* USD sold as jobs data eases pressure for tapering or rate hikes
* Kiwi jumps 0.8% after biz survey pulls forward rate rise f'casts
* AUD steady after RBA meets expectations
By Tom Westbrook
SINGAPORE, July 6 (Reuters) - The dollar drifted lower on Tuesday and the kiwi rose most among other majors as investors brought forward rate hike expectations for New Zealand, following a strong business survey, while pressure for U.S. hikes eased in the wake of mixed jobs data.
Sterling rose 0.3% to a one-week high of $1.3888 as markets looked forward to England becoming the first major country to formally start living with the coronavirus by dropping COVID-related curbs in a fortnight's time.
The euro ticked 0.1% higher to $1.1872 and the yen rose by about the same margin to 110.83 per dollar. The New Zealand dollar jumped as much as 0.8% to $0.7035.
The Aussie rose 0.5% to $0.7563 but was largely unmoved by the Reserve Bank of Australia holding rates and paring its bond purchases - all mostly as expected.
The moves extended a dip in the dollar since U.S. labour market data last week that was upbeat but not so strong as to risk bringing forward the day when the Federal Reserve might start tapering its asset buying.
"I think the market has just felt a bit of relief," said Bank of Singapore currency analyst Moh Siong Sim.
"Now that we've got (U.S. jobs data) out of the way, we're seeing a little bit of dollar pullback. I don't think it's going to be a big dollar pullback, but the next catalyst to worry about - U.S. jobs or inflation - is still some time away."
In the meantime, market pricing is shifting quite quickly in New Zealand. Bonds were reeling and the kiwi leapt above its 20-day and 200-day moving averages, after a business survey showed a sharp improvement in mood and a warning on labour supply.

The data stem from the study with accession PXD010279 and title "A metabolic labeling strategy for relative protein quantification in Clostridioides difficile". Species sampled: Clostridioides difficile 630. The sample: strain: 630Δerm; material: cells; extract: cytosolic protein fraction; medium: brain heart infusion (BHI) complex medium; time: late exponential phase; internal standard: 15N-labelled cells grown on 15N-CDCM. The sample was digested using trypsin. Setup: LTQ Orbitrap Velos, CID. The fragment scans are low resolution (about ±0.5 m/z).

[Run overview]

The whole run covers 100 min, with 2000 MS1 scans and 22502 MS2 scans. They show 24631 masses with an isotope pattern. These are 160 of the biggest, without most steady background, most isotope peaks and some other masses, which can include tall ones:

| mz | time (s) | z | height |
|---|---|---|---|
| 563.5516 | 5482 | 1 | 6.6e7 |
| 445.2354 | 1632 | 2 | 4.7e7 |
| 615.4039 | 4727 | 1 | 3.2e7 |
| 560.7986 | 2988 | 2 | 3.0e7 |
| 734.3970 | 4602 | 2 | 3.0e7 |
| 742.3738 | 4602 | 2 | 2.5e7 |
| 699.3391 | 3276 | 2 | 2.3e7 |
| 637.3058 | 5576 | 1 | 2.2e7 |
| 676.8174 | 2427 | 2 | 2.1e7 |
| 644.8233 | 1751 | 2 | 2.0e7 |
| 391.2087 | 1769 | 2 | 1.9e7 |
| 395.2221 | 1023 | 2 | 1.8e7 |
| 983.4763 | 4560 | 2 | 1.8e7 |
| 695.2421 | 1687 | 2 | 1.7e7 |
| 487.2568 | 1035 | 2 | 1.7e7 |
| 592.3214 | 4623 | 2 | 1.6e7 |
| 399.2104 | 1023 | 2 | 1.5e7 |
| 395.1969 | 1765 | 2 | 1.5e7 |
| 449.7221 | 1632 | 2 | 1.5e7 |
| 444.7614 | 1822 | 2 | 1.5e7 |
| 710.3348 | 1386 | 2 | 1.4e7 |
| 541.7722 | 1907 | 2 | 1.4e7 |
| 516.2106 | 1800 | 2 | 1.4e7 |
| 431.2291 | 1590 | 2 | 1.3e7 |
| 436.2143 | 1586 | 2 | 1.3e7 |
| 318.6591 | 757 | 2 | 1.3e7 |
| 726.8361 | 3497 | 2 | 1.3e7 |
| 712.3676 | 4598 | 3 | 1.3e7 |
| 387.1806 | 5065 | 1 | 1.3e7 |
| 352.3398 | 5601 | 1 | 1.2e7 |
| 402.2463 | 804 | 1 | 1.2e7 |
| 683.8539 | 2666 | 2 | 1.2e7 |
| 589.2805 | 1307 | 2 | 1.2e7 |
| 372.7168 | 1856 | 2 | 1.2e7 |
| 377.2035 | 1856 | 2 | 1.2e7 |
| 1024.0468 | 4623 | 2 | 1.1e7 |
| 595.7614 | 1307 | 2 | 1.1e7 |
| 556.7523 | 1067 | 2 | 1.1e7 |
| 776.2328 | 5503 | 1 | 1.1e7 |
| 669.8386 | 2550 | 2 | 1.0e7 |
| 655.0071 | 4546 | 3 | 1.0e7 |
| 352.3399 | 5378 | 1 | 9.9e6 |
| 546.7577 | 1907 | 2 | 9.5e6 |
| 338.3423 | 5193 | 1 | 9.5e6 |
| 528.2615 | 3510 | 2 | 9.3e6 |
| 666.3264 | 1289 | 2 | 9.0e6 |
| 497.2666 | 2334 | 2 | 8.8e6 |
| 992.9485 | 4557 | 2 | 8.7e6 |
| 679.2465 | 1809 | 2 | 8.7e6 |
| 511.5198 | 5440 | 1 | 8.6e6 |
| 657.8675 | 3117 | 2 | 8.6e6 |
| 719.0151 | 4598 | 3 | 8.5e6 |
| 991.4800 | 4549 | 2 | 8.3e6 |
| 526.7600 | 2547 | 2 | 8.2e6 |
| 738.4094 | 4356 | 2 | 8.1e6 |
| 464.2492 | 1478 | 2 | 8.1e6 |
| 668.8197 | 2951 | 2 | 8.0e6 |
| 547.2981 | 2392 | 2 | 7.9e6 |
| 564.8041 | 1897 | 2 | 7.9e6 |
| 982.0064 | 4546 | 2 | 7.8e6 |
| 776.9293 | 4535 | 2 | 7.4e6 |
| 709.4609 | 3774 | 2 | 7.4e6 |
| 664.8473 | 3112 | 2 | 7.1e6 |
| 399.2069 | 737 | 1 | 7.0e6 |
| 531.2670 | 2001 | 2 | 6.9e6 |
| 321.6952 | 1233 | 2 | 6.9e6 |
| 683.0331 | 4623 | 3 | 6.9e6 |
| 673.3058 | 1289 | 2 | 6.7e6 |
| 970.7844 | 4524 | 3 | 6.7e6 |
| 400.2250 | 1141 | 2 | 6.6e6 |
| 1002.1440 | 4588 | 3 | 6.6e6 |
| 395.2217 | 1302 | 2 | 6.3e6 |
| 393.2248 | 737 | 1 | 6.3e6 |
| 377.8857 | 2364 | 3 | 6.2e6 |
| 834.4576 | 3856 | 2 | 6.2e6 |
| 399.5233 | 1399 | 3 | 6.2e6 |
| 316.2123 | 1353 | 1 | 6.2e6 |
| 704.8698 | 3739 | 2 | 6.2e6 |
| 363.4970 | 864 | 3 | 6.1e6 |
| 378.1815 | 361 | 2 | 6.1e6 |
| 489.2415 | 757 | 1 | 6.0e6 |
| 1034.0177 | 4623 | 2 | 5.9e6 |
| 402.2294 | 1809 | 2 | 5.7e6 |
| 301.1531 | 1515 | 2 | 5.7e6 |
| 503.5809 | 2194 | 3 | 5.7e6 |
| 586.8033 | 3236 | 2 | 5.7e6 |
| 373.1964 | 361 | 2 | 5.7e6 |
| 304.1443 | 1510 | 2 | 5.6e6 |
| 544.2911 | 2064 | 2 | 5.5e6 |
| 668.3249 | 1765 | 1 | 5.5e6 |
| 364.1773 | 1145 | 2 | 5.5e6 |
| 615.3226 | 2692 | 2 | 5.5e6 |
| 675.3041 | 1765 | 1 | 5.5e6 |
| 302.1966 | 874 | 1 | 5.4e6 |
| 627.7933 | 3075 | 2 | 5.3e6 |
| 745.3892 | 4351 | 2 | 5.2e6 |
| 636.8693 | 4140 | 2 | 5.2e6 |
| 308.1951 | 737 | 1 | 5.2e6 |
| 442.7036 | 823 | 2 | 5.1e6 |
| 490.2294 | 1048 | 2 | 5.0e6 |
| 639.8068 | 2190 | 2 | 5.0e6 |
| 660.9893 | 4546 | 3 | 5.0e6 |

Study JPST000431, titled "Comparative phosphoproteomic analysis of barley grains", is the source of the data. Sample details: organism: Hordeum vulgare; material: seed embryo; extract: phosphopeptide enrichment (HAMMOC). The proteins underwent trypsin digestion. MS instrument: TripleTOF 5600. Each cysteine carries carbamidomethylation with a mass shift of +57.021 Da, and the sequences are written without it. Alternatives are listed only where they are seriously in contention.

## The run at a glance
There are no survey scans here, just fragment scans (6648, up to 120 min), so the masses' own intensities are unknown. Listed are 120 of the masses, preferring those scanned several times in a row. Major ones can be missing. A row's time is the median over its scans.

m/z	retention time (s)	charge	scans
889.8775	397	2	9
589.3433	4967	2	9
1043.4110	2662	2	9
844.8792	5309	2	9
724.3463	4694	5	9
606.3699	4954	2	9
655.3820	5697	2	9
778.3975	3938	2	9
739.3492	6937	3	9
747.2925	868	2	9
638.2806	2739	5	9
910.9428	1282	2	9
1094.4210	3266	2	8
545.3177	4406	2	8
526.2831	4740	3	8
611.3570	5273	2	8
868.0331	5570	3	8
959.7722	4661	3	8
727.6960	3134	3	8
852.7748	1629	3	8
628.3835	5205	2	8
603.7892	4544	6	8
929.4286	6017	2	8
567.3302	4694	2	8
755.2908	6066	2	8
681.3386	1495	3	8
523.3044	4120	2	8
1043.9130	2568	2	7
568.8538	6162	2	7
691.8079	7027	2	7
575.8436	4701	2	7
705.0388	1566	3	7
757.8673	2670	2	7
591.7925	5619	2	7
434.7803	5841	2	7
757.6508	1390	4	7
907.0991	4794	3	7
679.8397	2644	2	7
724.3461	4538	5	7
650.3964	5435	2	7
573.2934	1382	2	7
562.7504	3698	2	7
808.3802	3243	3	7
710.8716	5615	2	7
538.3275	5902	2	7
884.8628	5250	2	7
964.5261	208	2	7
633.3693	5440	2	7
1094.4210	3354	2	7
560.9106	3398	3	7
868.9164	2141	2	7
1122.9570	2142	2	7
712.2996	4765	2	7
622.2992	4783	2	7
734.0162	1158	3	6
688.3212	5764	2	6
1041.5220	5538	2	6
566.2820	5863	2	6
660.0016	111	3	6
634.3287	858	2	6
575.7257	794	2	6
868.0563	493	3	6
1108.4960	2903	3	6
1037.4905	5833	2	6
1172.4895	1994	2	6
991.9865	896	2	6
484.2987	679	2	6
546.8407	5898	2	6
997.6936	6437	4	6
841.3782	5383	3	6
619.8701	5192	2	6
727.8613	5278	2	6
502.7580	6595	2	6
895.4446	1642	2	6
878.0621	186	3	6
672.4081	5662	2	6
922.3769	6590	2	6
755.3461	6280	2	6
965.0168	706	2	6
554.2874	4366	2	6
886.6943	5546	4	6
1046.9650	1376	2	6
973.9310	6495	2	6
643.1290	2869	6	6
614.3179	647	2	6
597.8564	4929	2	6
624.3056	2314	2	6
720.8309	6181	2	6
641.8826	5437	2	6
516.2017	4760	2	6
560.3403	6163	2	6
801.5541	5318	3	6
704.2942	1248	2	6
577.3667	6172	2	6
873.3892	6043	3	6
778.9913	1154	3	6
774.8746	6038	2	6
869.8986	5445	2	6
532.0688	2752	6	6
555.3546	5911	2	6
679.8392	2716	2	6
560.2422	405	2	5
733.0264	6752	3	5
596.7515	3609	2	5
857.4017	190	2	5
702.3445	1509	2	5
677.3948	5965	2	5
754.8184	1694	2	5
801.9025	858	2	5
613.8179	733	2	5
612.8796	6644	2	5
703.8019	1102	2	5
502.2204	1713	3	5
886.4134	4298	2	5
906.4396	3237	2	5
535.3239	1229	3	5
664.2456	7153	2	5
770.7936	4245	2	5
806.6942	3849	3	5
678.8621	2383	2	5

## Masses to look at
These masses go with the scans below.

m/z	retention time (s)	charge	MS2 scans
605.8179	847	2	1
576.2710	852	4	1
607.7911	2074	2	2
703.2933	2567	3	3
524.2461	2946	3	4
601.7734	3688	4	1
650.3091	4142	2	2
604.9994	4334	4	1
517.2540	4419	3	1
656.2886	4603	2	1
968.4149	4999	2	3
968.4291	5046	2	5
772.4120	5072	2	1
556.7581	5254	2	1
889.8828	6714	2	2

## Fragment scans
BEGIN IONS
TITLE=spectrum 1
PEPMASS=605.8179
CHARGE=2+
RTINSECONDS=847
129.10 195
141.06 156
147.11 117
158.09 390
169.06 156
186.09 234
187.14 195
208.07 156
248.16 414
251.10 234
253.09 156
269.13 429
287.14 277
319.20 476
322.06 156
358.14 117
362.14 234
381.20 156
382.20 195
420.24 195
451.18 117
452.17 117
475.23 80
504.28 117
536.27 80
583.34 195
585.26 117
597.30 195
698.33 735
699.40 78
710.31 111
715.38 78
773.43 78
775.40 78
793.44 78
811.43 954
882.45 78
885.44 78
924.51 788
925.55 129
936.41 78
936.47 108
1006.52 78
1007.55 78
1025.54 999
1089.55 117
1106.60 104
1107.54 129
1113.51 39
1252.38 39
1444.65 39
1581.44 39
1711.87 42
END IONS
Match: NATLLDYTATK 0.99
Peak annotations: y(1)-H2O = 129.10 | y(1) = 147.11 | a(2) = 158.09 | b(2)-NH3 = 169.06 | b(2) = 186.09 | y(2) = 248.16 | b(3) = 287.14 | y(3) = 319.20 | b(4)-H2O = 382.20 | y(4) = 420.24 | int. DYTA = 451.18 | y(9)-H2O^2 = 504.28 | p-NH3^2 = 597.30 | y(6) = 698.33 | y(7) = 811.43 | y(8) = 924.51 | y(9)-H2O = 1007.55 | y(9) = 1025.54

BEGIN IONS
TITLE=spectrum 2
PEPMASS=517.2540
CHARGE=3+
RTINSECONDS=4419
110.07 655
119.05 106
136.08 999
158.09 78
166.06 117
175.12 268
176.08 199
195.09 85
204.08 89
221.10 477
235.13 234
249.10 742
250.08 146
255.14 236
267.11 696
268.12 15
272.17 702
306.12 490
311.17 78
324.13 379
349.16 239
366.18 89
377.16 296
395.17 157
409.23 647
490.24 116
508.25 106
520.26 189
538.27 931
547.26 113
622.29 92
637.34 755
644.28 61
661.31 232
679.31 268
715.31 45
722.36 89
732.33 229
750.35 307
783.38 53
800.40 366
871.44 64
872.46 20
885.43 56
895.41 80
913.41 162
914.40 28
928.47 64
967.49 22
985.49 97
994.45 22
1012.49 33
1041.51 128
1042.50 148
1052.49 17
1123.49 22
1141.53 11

With closed borders and a COVID-free population, businesses said times were good and they had raised prices, but they had never found it so hard to find workers - prompting economists at two local banks to forecast rate hikes in November.
"It is very clear that record amounts of monetary stimulus are no longer needed to support the economy and inflation risks are getting too high for comfort," said ASB economist Jane Turner in a note which brought forward forecast hikes from May.
The kiwi also hit a one-month high against the Aussie amid a growing contrast between the pressures on the Reserve Bank of New Zealand and the tone from the RBA.
Australia's central bank said it would taper bond purchases, as expected, but left its cash rate at a record-low 0.1% on Tuesday and said it was likely to stay there until 2024.
"The RBNZ has always been one of the more hawkish central banks of late, but that call for bringing a rate hike in to 2021 just highlights the divergence between the RBA and the RBNZ," said Commonwealth Bank of Australia strategist Kim Mundy.
"The economic outlook in both countries is quite similar but one central bank is potentially about to pull the trigger three years ahead of the other." The RBNZ meets next week.
Elsewhere a sharp rise in oil prices following abandoned talks among producers about output levels lent support to exporter currencies such as the Norwegian crown and Canadian dollar.
On the horizon later in the day - when U.S. markets return from a holiday - is a U.S. services survey and a German sentiment survey.
Then on Wednesday the minutes from the Federal Reserve's June meeting, in which it made a hawkish projection for rate hikes in 2023, might offer more insight to the shift in thinking.
(Reporting by Tom Westbrook; Editing by Shri Navaratnam and Kim Coghill)